Flagstaff History: Hopi invested heavily in business within city

February 18, 2024

100 years ago

1924: The Rev. Fr. Cyp. Vabre was found dead at the parish house this morning. Death evidently was from heart failure and had come instantaneously and painlessly. Flagstaff is in mourning. Everywhere one looks this morning, people are talking sadly of the loss of this wonderful, good man — this friend of all people, this kind, great-hearted shepherd whose love and sympathy was not reserved for his own flock, but was given freely and richly to people of all classes, all denominations. The Sun had gone to press this morning when the news came. It is impossible in the few minutes available before the edition must be printed to give all the particulars and as much as desired of the life of this good man and his career since he came to Flagstaff. He was found by Balzar Hoch, who became alarmed when Vabre did not appear for early mass and went to the parish house to find him.

Damming Schultz Canyon to provide storage of water adequate for Flagstaff’s growing use of water is impractical, unsafe and of no advantage from an economy standpoint was announced on Tuesday to city council by Chester Smith, manager of the Los Angeles office of Burns & McDonnell, Flagstaff’s consulting water engineers, and by George Davenport, assistant engineer of the Santa Fe railway company in charge of water operations. Flagstaff will have to resort to the building of a reservoir to add to water conservation. Both engineers say the soil is volcanic ash. It has no binding qualities. A 90-foot dam would back up water sufficient to exert a terrific pressure that neither the soil beneath nor at the ends of the dam would resist.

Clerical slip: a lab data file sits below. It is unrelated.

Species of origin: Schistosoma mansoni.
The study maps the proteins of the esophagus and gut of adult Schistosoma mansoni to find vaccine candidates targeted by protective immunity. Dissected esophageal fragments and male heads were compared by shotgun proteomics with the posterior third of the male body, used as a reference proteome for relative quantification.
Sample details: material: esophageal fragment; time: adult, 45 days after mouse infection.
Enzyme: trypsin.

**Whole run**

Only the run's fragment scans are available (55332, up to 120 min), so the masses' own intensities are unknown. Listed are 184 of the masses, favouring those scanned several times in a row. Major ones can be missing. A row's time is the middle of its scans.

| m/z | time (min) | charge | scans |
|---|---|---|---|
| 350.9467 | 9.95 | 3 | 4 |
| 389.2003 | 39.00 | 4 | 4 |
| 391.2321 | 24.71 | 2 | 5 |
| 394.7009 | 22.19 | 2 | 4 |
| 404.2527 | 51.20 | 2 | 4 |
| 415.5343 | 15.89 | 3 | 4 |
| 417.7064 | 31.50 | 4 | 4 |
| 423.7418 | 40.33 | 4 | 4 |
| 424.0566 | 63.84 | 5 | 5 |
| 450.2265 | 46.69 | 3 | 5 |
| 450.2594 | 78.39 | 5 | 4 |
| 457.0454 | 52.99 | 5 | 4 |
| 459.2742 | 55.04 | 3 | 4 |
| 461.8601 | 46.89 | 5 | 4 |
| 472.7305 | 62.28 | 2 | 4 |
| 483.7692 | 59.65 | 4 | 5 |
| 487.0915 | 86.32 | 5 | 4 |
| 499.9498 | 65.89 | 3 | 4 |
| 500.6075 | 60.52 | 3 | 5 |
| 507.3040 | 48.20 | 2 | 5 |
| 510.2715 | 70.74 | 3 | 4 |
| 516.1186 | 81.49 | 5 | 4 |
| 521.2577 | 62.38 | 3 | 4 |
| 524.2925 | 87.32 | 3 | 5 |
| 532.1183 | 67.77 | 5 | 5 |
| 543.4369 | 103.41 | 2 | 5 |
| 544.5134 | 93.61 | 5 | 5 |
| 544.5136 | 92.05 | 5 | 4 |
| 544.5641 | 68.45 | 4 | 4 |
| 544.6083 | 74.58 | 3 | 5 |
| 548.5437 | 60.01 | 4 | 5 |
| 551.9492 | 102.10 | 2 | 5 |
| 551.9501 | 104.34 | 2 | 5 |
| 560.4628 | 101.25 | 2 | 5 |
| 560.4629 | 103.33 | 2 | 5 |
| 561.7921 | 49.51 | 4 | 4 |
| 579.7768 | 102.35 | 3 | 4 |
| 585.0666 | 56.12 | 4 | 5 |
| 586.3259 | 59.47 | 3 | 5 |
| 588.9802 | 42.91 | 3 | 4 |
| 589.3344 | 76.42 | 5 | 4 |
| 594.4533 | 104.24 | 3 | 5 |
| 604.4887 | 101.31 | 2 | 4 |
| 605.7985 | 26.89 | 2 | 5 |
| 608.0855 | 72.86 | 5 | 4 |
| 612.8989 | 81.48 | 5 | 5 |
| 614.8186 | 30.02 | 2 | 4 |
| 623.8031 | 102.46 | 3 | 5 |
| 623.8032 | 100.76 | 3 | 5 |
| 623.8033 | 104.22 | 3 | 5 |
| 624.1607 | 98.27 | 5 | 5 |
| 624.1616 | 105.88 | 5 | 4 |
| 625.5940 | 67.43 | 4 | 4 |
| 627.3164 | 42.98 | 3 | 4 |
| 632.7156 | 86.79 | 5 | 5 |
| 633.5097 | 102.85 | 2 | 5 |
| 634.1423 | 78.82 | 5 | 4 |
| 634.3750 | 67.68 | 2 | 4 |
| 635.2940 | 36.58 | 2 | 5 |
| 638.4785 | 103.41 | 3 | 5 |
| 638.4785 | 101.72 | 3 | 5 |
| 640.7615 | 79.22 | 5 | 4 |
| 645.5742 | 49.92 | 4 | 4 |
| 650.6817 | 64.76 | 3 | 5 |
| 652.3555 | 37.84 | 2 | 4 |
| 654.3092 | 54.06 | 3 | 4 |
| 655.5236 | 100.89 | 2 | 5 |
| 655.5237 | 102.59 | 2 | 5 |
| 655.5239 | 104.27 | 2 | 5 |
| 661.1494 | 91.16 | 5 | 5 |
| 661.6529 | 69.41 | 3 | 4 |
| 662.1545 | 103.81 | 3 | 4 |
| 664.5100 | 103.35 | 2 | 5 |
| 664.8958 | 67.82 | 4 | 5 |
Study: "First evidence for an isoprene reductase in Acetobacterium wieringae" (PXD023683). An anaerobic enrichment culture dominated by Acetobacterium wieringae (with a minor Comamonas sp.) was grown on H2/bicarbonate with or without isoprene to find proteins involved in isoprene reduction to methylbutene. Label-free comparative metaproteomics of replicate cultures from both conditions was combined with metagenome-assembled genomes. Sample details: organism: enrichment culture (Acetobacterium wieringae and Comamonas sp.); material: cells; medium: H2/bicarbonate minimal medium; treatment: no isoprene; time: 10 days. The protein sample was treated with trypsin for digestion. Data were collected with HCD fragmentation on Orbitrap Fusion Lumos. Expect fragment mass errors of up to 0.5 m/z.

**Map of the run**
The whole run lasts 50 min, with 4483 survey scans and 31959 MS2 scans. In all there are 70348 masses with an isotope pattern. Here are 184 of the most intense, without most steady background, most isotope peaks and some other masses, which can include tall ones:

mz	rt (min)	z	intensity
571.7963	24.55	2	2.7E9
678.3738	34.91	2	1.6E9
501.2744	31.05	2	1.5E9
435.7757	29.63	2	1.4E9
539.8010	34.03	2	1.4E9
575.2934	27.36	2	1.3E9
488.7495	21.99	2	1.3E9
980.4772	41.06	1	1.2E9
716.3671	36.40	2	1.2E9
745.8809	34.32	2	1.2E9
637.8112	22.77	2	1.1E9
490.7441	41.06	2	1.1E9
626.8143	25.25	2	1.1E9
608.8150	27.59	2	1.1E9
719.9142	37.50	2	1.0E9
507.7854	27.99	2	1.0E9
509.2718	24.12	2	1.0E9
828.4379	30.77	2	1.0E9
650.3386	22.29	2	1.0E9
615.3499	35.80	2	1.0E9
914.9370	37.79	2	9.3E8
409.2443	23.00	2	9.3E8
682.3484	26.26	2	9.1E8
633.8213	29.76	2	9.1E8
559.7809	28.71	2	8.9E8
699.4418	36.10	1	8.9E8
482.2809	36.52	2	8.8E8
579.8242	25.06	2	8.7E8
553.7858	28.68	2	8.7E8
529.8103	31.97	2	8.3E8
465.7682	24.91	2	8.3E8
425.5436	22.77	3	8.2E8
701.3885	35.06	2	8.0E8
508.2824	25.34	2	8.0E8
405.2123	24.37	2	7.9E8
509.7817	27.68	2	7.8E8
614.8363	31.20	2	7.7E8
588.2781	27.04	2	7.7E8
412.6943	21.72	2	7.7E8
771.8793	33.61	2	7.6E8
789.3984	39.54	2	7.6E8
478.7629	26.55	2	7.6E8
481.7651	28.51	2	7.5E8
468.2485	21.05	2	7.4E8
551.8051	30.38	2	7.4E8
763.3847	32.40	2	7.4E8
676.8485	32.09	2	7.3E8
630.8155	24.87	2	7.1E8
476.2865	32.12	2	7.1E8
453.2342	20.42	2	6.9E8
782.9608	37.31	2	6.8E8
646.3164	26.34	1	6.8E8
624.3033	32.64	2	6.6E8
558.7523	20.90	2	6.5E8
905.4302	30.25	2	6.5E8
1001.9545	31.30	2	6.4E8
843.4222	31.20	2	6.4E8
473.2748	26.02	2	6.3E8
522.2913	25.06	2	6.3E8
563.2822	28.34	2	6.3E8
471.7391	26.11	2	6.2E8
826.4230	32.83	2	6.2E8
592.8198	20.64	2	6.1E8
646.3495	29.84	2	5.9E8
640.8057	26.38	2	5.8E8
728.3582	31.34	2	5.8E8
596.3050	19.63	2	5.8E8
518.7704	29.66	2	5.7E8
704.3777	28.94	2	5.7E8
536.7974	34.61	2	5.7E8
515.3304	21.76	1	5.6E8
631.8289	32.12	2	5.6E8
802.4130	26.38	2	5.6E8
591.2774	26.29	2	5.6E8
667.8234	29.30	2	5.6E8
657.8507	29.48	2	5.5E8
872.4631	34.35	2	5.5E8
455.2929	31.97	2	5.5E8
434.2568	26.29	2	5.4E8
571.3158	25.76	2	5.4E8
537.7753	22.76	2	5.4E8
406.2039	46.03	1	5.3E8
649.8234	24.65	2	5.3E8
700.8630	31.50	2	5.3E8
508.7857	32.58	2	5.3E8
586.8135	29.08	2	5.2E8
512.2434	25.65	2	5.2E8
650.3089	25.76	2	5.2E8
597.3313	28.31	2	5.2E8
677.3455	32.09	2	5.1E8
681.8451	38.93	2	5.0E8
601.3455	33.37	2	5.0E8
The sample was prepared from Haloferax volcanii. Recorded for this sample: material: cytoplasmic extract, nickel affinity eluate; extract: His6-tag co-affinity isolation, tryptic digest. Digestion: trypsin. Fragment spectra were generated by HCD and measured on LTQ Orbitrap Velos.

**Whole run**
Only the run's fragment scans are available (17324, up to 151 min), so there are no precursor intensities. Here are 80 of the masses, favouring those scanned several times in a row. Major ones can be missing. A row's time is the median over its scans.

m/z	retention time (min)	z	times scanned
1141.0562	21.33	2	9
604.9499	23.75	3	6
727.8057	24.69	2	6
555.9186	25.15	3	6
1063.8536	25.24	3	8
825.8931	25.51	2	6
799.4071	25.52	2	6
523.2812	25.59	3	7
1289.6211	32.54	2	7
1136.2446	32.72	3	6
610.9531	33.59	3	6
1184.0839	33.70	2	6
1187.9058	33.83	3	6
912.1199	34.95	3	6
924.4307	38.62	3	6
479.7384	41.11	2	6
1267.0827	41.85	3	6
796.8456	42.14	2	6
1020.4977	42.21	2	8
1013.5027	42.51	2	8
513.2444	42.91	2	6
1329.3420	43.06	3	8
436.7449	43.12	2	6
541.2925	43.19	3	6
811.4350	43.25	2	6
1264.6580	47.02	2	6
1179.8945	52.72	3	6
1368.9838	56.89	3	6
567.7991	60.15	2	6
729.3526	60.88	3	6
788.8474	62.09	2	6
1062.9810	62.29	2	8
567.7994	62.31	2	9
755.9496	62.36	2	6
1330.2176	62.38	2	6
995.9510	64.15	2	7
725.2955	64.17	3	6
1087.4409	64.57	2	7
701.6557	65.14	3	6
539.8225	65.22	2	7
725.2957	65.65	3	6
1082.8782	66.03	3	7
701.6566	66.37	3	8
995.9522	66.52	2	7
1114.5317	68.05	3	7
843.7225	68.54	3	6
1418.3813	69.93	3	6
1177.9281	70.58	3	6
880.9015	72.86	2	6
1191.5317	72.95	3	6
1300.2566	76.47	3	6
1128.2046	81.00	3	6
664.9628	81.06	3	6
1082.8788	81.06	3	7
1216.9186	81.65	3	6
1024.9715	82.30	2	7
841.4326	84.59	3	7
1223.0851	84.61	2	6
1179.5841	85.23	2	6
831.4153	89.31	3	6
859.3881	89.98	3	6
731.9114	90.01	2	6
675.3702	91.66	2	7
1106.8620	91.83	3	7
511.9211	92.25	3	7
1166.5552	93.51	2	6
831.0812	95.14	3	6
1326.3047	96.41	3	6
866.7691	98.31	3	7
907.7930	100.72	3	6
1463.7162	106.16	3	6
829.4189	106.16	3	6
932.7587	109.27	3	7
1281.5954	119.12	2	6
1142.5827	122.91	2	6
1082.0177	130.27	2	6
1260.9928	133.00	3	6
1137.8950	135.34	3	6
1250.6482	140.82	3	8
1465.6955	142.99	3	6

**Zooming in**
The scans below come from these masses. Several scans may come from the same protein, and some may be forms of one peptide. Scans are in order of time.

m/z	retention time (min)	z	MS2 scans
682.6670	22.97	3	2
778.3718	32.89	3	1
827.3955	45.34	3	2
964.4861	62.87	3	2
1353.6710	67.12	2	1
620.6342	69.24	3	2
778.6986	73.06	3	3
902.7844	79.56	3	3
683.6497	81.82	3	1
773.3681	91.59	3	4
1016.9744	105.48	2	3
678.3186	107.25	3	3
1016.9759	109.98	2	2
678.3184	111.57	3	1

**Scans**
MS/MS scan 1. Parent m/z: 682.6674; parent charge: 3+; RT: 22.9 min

75 years ago

1949: A meeting is being held in Phoenix this afternoon to discuss ways and means of “speeding the dissemination of accurate news on weather and road conditions in northern Arizona,” according to a news release of the Phoenix Chamber of Commerce. What’s the real problem? Actually, the problem is not a lack of reliable, speedy reporting, but a failure on the part of the various agencies to pass the facts along to the traveling public. Weather reports go from northern Arizona points to Phoenix news outlets via the big news agencies. The highway department and the highway patrol report road conditions by telephone and radio. Their reports are absolutely reliable. Where, then, do the false reports, given wide circulation in Phoenix, originate? With those agencies or concerns that seek to damage northern Arizona in every way possible, the old, old story we have had so much of for so many years. We all know that deliberately misleading weather and road reports have been sent out of Phoenix, Springerville and other points “warning” travelers that northern routes are “closed.” The Phoenix Chamber of Commerce is to be commended for calling today’s meeting, certainly a step in the right direction, and the outcome of this confab will be watched, at least in the north, with great interest.

50 years ago